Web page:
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Gwen Dew worked as a celebrity gossip columnist and a newspaper reporter. She traveled around the world, was taken prisoner during World War II and designed a still-recognizable corporate logo.
Gwen’s Early Journalism Days…and a Famous Logo
Gwen grew up in Albion, Michigan and attended Albion College. In her senior year, she transferred to the University of Michigan and studied journalism. In 1924, she returned to Albion and became society editor of the Albion Recorder.
Two years later, Albert Pochelon of the Florists’ Telegraph Delivery Association – or “FTD” – approached Gwen. He wanted her to start FTD’s public relations department. She agreed, and for FTD, she created the famous “running Mercury” logo. FTD still uses a modified version of it.
New York…and Hollywood Gossip!
In 1929, Gwen suffered a car crash. The crash broke her back and put her in a cast for months. Vowing to live a more exciting life, she moved to New York City.
In New York, she became a publicist for the Chinese Cultural Theater dance troupe. Later, Screen Book Magazine, a New York-based publication focused on Hollywood gossip, hired her as a columnist. To her readers, she promised “intimate, gossipy notes about pictures, purely from the feminine point of view.” She contributed to other, similar magazines as well.
First World Tour
In 1935, Gwen left New York and returned to Michigan. She wanted to travel. She made a proposal to The Detroit News – as she traveled the world, she would send back articles and photographs. Initially, the paper wasn’t interested. Then, Gwen met with Fred Gaerner, Jr., the managing editor, and earned his approval.
New Orleans was her first destination. She arrived in time for Mardi Gras. Then, she headed to California and interviewed some Hollywood stars. From there, she traveled to Hawaii, Japan, China (where she interviewed Madame Chiang Kai-Shek), Hong Kong, Nepal, Java, Borneo, Thailand, Singapore, Burma, Malaysia, Bali, India, Egypt and more. She visited eighteen countries in under two years. She finished her journey in Paris, France in 1937. From there, she returned to the United States.
Second World Tour…and a Prisoner!
Gwen’s articles from her first journey were popular, and she didn’t remain home long. The United Press hired her as a special correspondent. Once again, she was on the road. She traveled to Mexico, then to Hawaii and to points beyond.
She found herself in Hong Kong when the Japanese attacked Pearl Harbor in December 1941. The Japanese soon assaulted Hong Kong as well, and Gwen was among those taken prisoner. She and two hundred other westerners were marched ten miles north of Hong Kong. There, they were held prisoner in designated hotels. Several weeks later, they were taken to Camp Stanley, a British settlement, and interned there. Gwen kept notes, recording her observations of camp conditions, Japanese atrocities and other matters. She hid these in the hollow parts of Ming dolls.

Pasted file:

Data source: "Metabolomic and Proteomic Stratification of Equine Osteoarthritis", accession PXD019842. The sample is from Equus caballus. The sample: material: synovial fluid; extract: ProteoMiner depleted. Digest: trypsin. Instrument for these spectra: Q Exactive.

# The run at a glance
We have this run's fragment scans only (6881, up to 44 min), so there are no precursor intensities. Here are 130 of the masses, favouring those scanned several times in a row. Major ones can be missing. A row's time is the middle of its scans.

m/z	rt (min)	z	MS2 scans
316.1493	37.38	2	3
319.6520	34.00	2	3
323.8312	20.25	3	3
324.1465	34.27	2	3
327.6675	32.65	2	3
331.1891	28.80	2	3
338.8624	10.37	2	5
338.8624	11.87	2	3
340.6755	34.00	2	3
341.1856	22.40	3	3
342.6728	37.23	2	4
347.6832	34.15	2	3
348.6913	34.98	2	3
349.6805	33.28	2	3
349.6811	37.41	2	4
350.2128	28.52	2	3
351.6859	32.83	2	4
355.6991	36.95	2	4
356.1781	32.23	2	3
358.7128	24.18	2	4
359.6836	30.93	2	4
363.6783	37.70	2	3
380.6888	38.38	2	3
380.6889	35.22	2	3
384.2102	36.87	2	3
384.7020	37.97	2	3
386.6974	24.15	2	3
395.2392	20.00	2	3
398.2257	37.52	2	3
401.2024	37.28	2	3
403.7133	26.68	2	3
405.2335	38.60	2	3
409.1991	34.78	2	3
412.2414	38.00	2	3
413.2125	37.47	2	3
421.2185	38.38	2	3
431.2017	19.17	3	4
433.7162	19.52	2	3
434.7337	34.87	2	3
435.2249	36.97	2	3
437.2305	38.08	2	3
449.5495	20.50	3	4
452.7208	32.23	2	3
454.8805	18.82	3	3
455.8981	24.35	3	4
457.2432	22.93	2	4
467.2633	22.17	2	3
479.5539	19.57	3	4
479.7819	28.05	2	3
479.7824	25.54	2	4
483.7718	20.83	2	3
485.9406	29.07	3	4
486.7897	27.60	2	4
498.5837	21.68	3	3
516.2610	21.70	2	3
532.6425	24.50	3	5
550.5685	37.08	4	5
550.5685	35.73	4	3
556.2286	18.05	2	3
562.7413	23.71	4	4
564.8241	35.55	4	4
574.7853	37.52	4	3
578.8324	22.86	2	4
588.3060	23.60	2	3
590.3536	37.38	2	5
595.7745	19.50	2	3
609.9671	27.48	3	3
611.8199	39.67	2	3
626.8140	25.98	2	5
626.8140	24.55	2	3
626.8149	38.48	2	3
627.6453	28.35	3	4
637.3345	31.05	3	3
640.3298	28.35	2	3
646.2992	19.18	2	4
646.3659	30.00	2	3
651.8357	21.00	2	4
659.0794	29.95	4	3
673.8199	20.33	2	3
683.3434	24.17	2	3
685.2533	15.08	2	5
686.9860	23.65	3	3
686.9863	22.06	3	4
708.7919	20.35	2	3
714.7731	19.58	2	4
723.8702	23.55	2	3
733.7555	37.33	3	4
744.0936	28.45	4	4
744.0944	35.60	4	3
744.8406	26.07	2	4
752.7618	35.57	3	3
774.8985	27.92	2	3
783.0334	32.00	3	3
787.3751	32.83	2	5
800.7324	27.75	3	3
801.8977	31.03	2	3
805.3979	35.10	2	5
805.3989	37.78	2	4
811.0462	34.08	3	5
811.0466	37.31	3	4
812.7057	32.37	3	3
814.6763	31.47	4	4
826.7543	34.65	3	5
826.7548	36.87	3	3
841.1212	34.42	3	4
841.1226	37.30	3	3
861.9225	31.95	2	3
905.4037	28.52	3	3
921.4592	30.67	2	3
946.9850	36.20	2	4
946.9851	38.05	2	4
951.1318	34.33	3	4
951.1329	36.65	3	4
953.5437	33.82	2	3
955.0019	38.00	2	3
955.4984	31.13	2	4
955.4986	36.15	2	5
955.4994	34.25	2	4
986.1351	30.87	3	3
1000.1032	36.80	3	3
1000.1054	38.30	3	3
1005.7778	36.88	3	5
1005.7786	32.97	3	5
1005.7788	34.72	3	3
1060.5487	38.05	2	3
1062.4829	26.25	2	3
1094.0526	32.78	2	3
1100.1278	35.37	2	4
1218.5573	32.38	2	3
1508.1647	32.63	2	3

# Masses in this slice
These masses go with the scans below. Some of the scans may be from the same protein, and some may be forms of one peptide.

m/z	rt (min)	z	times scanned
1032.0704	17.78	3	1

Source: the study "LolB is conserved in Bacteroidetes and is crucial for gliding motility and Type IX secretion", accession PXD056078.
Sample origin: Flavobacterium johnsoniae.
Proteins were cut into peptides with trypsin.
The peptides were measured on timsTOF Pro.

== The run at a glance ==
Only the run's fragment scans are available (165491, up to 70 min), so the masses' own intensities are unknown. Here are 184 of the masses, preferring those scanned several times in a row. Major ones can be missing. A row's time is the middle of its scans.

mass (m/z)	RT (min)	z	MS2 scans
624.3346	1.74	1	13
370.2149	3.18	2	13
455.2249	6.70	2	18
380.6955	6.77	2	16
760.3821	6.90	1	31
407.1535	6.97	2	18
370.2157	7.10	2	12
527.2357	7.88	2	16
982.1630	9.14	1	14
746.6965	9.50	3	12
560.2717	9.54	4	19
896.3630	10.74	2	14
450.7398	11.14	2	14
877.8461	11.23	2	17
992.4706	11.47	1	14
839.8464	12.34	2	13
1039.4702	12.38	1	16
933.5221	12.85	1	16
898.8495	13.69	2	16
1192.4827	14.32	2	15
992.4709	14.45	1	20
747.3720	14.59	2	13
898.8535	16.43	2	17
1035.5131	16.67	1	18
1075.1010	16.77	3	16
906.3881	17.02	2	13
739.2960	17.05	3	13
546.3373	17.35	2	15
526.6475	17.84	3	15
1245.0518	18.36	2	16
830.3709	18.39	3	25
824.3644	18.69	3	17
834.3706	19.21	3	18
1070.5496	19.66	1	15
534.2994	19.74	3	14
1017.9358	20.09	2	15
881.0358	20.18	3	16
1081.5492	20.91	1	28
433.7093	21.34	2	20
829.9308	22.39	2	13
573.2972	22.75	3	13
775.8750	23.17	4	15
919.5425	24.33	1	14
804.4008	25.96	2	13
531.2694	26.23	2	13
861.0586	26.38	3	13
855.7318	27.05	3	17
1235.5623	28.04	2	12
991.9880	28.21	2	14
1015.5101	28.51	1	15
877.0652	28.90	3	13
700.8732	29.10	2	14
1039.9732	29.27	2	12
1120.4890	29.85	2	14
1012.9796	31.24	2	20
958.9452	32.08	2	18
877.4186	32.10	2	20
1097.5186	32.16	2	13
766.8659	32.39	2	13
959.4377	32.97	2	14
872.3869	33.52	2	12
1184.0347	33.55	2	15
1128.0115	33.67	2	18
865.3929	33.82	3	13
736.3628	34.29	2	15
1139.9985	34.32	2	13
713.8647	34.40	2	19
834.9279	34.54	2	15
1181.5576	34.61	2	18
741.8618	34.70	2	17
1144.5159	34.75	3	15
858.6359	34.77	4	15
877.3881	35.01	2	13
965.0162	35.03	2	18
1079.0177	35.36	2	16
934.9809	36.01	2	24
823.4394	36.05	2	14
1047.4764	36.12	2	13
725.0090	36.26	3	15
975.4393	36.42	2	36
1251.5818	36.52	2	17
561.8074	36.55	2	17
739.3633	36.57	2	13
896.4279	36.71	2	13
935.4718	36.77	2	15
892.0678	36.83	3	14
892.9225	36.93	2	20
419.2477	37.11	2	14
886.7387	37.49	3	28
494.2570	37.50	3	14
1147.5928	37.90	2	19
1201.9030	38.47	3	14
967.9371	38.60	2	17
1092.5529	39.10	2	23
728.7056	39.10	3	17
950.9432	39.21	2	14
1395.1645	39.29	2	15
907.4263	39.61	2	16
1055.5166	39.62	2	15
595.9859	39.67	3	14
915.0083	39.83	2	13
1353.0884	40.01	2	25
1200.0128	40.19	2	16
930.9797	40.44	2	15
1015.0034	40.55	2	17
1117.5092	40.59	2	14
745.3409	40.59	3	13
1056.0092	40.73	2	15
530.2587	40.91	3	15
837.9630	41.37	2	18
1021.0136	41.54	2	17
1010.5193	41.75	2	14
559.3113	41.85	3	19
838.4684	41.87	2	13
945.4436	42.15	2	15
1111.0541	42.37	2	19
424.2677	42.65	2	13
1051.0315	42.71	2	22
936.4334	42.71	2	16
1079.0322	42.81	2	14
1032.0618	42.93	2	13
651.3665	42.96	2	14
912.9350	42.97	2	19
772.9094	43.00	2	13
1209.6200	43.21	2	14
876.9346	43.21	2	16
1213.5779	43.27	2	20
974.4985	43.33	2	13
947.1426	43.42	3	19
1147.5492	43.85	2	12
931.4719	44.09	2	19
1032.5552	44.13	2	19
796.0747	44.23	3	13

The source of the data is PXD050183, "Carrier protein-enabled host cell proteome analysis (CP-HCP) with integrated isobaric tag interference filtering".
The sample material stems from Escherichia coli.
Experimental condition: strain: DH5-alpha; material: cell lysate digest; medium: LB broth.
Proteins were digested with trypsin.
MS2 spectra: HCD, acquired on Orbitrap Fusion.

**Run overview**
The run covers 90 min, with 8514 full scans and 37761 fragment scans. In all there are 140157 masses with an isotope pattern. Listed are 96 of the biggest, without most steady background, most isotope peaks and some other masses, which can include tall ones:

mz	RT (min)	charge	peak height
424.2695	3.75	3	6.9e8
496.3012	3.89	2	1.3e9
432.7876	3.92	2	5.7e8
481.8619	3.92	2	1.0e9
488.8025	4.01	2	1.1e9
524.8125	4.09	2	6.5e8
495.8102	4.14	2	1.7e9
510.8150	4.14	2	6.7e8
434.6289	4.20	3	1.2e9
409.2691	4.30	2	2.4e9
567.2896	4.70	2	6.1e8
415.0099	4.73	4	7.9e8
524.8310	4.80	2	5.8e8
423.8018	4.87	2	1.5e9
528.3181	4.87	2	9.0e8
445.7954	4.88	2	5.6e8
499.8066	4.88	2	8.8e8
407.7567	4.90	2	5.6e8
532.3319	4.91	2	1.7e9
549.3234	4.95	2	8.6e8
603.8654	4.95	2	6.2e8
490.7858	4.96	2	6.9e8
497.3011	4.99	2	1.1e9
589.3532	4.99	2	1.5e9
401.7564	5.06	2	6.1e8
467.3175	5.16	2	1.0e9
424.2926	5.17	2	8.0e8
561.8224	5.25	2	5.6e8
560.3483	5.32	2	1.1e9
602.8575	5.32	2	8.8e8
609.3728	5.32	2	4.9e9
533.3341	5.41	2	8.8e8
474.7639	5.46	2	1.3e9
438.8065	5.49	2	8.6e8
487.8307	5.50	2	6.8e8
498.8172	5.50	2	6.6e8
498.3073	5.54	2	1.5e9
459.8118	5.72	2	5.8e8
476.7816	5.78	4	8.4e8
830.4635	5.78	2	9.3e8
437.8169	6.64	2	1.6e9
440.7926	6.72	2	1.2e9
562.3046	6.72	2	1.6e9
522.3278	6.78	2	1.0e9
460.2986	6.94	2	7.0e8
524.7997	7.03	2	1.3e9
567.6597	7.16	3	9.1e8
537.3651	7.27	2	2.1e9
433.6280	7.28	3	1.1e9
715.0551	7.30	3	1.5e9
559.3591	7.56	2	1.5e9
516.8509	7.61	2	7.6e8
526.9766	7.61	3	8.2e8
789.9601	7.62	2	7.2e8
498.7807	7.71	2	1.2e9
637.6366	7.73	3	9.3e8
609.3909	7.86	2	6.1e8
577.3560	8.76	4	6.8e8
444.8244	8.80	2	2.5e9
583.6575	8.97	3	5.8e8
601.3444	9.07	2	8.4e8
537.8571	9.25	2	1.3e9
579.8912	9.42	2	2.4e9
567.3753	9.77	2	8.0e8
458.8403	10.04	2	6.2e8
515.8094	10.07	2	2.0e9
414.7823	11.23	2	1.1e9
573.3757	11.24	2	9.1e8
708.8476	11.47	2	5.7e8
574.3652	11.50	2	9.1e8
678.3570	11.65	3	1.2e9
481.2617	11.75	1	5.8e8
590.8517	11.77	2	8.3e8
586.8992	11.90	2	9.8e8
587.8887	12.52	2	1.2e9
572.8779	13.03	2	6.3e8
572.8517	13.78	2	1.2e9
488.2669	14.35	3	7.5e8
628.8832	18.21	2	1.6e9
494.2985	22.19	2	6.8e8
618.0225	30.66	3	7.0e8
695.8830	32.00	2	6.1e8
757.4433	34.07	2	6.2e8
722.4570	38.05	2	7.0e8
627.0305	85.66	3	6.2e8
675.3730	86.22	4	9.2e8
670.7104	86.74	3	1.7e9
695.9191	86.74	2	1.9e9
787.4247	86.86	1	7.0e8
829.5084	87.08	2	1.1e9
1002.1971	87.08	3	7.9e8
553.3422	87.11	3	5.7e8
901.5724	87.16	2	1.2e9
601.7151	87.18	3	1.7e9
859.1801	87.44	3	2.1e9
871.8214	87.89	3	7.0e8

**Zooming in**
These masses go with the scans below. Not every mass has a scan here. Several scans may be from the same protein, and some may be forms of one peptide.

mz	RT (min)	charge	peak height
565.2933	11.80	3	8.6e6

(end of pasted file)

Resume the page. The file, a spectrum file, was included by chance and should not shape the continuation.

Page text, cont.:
Her imprisonment ended on June 30, 1942. She and other prisoners were then put on a Japanese liner to Portuguese East Africa. From there, she made her way back to the United States.
Once home, Gwen took her notes from Hong Kong and wrote a series of articles for the Detroit News. Collectively titled, “I Was a Prisoner of the Japs,” the articles ran on the front page and received top billing. She expanded these articles into a book, Prisoner of the Japs. She went on the lecture circuit, and the United States Office of Strategic Services (the forerunner of the modern Central Intelligence Agency) hired her as a “rally speaker” for the remainder of the war.
After the War
Following Japan’s surrender, Gwen became the first female foreign correspondent permitted into that country. She reported on the state of postwar Japan, sending articles to over twenty American newspapers.
While in Japan, she met Army Captain James Buchanan. The two married in 1948. James died of a heart attack five years later, and Gwen Dew Buchanan moved to Scottsdale, Arizona. In 1957, she created her “World Adventure Travel Series,” in which professional photographers and filmmakers narrated images of faraway places.
Gwen Dew Buchanan died on June 17, 1993 – one day before her ninetieth birthday. She is buried in Albion. In her nearly ninety years, she lived a life such as most can only dream!
Special thanks to Albion historian Frank Passic of the Albion, Michigan Home Page. Mr. Passic wrote “Around the World with Gwen Dew” (Michigan History Magazine March/April 1999), and some of his Dew-related material appears on the aforementioned site.